What is 4-H?
4-H is the youth development education program of WSU Extension, which is conducted jointly by the U.S Department of Agriculture, the states land grant university (Washington State University), and your county government.
What can I expect my youth to learn from 4-H?
All 4-H youth development emphasizes three types of basic life skills: competency, coping, and contributory. Competency skills are: learning and using accepted practices for mental, physical, emotional, and social health; exploring and evaluating career and job opportunities; acquiring subject matter skills and knowledge in science or art; and developing and practicing responsible skills related to the environment. Examples of coping skills are: acquiring a positive self-concept; learning to respect and get along with people; and developing productive use of leisure time. Contributory skills include those where youths: learn and practice leadership skills and fulfill leadership roles; participate in community affairs; and develop as individuals and leaders in the 4-H program.
What types of clubs are there?
4-H clubs can be either a project club, community club, or a family club. They can be any size, but a good rule to follow would be an adult to youth ratio of 1 adult to 5-8 youth. There must be a minimum of 5 members from 3 different families.
What types of projects are available through 4-H?
There are over 80 projects to choose from ranging in the following categories: Animal Sciences, Engineering and Technology, Environmental Stewardship, Expressive Art, Family & Consumer Sciences, Plant Sciences, Social Sciences, and Interdisciplinary. For more information about the projects visit the WSU 4-H home page at 4h.wsu.edu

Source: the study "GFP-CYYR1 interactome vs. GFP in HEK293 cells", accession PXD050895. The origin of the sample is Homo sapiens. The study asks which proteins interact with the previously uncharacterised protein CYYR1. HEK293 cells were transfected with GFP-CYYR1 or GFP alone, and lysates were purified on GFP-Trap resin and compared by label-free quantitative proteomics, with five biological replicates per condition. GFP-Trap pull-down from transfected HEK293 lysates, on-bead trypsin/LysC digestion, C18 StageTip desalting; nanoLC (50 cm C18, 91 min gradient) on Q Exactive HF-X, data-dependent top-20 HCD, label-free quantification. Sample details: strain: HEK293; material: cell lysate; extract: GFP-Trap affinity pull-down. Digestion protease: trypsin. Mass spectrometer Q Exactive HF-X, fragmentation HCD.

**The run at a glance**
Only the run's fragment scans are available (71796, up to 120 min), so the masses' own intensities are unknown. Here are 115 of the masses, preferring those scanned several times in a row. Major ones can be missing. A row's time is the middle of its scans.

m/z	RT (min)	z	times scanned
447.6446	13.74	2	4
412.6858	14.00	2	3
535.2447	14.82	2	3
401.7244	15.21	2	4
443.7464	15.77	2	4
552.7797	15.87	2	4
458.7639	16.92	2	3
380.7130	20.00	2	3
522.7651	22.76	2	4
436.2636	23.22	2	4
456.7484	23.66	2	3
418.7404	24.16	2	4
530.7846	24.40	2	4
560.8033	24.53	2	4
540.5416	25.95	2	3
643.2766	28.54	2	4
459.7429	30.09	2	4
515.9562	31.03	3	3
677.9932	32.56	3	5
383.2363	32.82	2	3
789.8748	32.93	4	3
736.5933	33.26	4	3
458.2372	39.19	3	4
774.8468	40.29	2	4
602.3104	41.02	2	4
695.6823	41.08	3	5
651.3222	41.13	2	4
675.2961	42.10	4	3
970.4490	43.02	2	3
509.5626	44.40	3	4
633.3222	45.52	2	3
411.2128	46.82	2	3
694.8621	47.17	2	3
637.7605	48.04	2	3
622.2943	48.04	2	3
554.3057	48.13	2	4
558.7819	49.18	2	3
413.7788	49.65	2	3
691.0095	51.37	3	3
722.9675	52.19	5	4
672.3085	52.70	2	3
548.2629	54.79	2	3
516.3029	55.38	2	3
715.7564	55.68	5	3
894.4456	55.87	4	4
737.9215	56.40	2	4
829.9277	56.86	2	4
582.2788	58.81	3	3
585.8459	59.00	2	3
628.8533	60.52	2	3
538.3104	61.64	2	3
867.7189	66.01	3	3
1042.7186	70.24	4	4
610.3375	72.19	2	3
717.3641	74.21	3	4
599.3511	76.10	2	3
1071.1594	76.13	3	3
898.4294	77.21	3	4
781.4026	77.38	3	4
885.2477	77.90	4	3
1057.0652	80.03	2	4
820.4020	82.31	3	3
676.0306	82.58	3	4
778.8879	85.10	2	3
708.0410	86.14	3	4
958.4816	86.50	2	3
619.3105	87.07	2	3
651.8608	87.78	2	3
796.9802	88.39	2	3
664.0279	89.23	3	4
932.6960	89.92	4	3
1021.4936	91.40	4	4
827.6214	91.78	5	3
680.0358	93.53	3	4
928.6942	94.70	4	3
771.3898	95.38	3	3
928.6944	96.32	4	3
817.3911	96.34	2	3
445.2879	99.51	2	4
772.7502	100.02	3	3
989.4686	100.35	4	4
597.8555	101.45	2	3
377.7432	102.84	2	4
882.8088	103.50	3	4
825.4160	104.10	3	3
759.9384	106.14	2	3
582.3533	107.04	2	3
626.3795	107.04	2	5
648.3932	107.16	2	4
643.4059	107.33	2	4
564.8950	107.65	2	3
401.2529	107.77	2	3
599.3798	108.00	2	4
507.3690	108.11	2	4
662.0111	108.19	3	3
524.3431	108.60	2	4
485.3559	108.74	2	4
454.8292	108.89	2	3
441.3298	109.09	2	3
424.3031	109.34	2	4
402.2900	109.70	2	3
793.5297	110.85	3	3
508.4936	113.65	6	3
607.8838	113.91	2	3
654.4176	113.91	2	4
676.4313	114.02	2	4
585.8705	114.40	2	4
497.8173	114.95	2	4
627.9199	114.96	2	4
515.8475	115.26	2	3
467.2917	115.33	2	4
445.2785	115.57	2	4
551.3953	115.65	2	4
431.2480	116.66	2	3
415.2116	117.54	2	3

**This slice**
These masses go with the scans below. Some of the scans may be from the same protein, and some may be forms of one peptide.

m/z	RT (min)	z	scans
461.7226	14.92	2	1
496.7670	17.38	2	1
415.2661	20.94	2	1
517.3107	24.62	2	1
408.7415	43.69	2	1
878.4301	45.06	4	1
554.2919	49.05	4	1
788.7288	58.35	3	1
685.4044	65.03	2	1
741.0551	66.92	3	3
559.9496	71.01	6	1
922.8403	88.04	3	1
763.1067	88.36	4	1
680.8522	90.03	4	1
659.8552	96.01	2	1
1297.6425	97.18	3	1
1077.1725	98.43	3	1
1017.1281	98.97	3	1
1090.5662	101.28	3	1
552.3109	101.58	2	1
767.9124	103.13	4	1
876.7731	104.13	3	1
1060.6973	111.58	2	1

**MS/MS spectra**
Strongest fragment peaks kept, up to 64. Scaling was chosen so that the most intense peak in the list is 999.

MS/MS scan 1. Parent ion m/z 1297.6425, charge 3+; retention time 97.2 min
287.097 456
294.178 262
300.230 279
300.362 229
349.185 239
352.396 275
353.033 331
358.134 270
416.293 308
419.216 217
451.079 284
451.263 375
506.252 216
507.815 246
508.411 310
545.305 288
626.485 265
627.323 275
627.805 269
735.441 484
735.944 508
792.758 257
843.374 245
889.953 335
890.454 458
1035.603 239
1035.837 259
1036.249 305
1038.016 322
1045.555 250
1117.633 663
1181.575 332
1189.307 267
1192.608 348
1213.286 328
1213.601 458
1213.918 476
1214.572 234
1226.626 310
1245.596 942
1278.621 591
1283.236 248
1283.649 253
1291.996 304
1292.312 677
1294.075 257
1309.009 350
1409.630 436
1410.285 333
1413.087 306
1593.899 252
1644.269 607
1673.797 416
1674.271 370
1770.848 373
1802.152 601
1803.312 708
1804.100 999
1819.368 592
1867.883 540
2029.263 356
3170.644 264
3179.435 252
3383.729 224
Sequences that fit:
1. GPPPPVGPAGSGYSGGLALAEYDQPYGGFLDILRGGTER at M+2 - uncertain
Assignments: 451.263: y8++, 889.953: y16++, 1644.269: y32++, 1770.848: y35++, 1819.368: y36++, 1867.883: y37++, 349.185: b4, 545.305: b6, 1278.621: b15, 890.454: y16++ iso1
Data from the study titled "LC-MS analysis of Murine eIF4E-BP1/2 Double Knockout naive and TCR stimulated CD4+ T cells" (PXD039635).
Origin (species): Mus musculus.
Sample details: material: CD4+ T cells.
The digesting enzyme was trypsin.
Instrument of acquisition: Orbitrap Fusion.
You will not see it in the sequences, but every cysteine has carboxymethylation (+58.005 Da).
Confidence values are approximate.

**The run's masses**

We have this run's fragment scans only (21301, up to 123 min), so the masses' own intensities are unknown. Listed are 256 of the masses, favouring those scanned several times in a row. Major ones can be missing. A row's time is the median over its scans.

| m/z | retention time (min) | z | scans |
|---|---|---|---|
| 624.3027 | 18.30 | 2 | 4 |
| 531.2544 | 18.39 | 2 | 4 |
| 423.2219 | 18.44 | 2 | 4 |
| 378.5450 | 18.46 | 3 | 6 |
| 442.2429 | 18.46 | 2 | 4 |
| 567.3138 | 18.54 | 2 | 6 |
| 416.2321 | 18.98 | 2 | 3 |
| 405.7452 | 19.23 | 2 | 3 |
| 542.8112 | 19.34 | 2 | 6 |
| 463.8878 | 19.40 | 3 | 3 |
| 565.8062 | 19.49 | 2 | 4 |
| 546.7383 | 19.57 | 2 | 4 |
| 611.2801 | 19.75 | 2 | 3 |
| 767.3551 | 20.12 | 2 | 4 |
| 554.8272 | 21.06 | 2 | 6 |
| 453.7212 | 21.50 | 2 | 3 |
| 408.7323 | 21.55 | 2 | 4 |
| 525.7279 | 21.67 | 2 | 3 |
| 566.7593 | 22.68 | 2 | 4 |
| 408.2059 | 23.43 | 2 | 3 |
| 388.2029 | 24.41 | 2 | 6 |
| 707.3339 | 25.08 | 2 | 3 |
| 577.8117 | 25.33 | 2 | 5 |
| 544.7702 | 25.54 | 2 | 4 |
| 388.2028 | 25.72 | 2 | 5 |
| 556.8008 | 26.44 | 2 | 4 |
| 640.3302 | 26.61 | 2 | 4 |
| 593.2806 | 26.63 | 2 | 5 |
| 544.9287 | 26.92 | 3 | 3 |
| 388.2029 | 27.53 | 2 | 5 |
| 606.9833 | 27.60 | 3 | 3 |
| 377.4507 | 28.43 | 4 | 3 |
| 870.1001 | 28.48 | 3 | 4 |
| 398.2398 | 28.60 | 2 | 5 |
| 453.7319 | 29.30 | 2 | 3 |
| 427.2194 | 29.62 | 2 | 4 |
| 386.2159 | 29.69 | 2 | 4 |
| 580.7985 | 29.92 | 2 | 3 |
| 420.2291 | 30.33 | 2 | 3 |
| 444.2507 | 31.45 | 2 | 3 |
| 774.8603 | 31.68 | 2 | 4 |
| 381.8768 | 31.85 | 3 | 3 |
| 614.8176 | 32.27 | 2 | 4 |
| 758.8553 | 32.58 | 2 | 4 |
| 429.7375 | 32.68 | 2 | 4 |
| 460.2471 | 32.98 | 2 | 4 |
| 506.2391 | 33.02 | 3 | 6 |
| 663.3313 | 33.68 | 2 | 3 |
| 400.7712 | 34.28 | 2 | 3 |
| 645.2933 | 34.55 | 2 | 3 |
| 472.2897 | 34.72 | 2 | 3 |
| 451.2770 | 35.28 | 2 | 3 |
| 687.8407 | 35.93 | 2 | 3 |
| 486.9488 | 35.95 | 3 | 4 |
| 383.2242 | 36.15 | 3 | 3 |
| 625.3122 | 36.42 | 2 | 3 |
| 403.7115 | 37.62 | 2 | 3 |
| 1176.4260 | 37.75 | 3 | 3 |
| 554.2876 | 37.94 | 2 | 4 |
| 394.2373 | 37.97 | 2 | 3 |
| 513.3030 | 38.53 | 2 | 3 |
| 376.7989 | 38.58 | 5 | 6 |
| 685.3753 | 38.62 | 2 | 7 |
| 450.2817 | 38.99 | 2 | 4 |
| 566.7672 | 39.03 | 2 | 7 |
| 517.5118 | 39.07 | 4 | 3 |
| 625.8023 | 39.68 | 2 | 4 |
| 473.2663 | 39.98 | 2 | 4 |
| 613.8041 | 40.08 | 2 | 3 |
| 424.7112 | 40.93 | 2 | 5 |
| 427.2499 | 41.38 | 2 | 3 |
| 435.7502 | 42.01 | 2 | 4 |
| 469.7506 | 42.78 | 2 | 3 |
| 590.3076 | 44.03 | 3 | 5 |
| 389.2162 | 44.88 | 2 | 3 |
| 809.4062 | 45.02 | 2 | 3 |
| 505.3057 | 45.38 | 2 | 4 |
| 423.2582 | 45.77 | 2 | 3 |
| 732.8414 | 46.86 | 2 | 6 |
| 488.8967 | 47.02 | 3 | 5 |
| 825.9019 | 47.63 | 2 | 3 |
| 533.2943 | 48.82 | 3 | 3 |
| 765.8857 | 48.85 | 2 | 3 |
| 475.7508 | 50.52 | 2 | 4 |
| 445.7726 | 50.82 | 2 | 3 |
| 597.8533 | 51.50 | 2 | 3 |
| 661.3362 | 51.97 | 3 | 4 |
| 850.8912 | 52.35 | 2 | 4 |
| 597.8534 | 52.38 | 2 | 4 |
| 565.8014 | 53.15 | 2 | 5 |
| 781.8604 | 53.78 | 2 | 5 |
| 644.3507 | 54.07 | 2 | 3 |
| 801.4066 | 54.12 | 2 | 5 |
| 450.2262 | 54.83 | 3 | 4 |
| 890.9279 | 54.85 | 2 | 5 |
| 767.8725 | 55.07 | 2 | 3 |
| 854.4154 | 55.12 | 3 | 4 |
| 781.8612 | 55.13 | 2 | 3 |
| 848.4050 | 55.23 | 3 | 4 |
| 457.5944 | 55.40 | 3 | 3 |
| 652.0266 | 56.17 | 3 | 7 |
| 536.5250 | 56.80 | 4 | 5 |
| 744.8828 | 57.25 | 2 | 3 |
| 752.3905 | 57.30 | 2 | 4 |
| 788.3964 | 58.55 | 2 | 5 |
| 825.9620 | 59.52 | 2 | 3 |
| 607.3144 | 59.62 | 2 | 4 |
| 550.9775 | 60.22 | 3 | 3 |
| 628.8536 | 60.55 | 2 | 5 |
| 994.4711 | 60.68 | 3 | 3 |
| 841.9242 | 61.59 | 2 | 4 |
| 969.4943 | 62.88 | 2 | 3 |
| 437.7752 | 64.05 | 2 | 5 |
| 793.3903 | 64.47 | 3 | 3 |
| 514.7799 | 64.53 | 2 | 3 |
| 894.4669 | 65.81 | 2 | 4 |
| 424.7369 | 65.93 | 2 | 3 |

What if I do not have the knowledge to teach the projects?
You don’t have to know 4-H to help your youth… you just need time and passion to make a difference with your youth and their friends.
All 4-H projects have a leader and member curriculum to teach the project skills, most manuals are under $10.
There is lots of support available ranging from experienced leaders, the 4-H county staff, and the county, state and national curriculum to help mentor you along your way.
What do I need to do to get started?
If you would like to start a club – please contact Jennifer Leach, WSU Cowlitz County 4-H Youth Extension Faculty at 577-3014 ext. 4 or email at firstname.lastname@example.org. To learn about how to become a certified 4-H volunteer and attend a new leader orientation to learn about the required application and screening process.
4-H teaches life skills that lead youth to become self-directing, positive, contributing members of our society. WSU Extension programs are available to all without discrimination.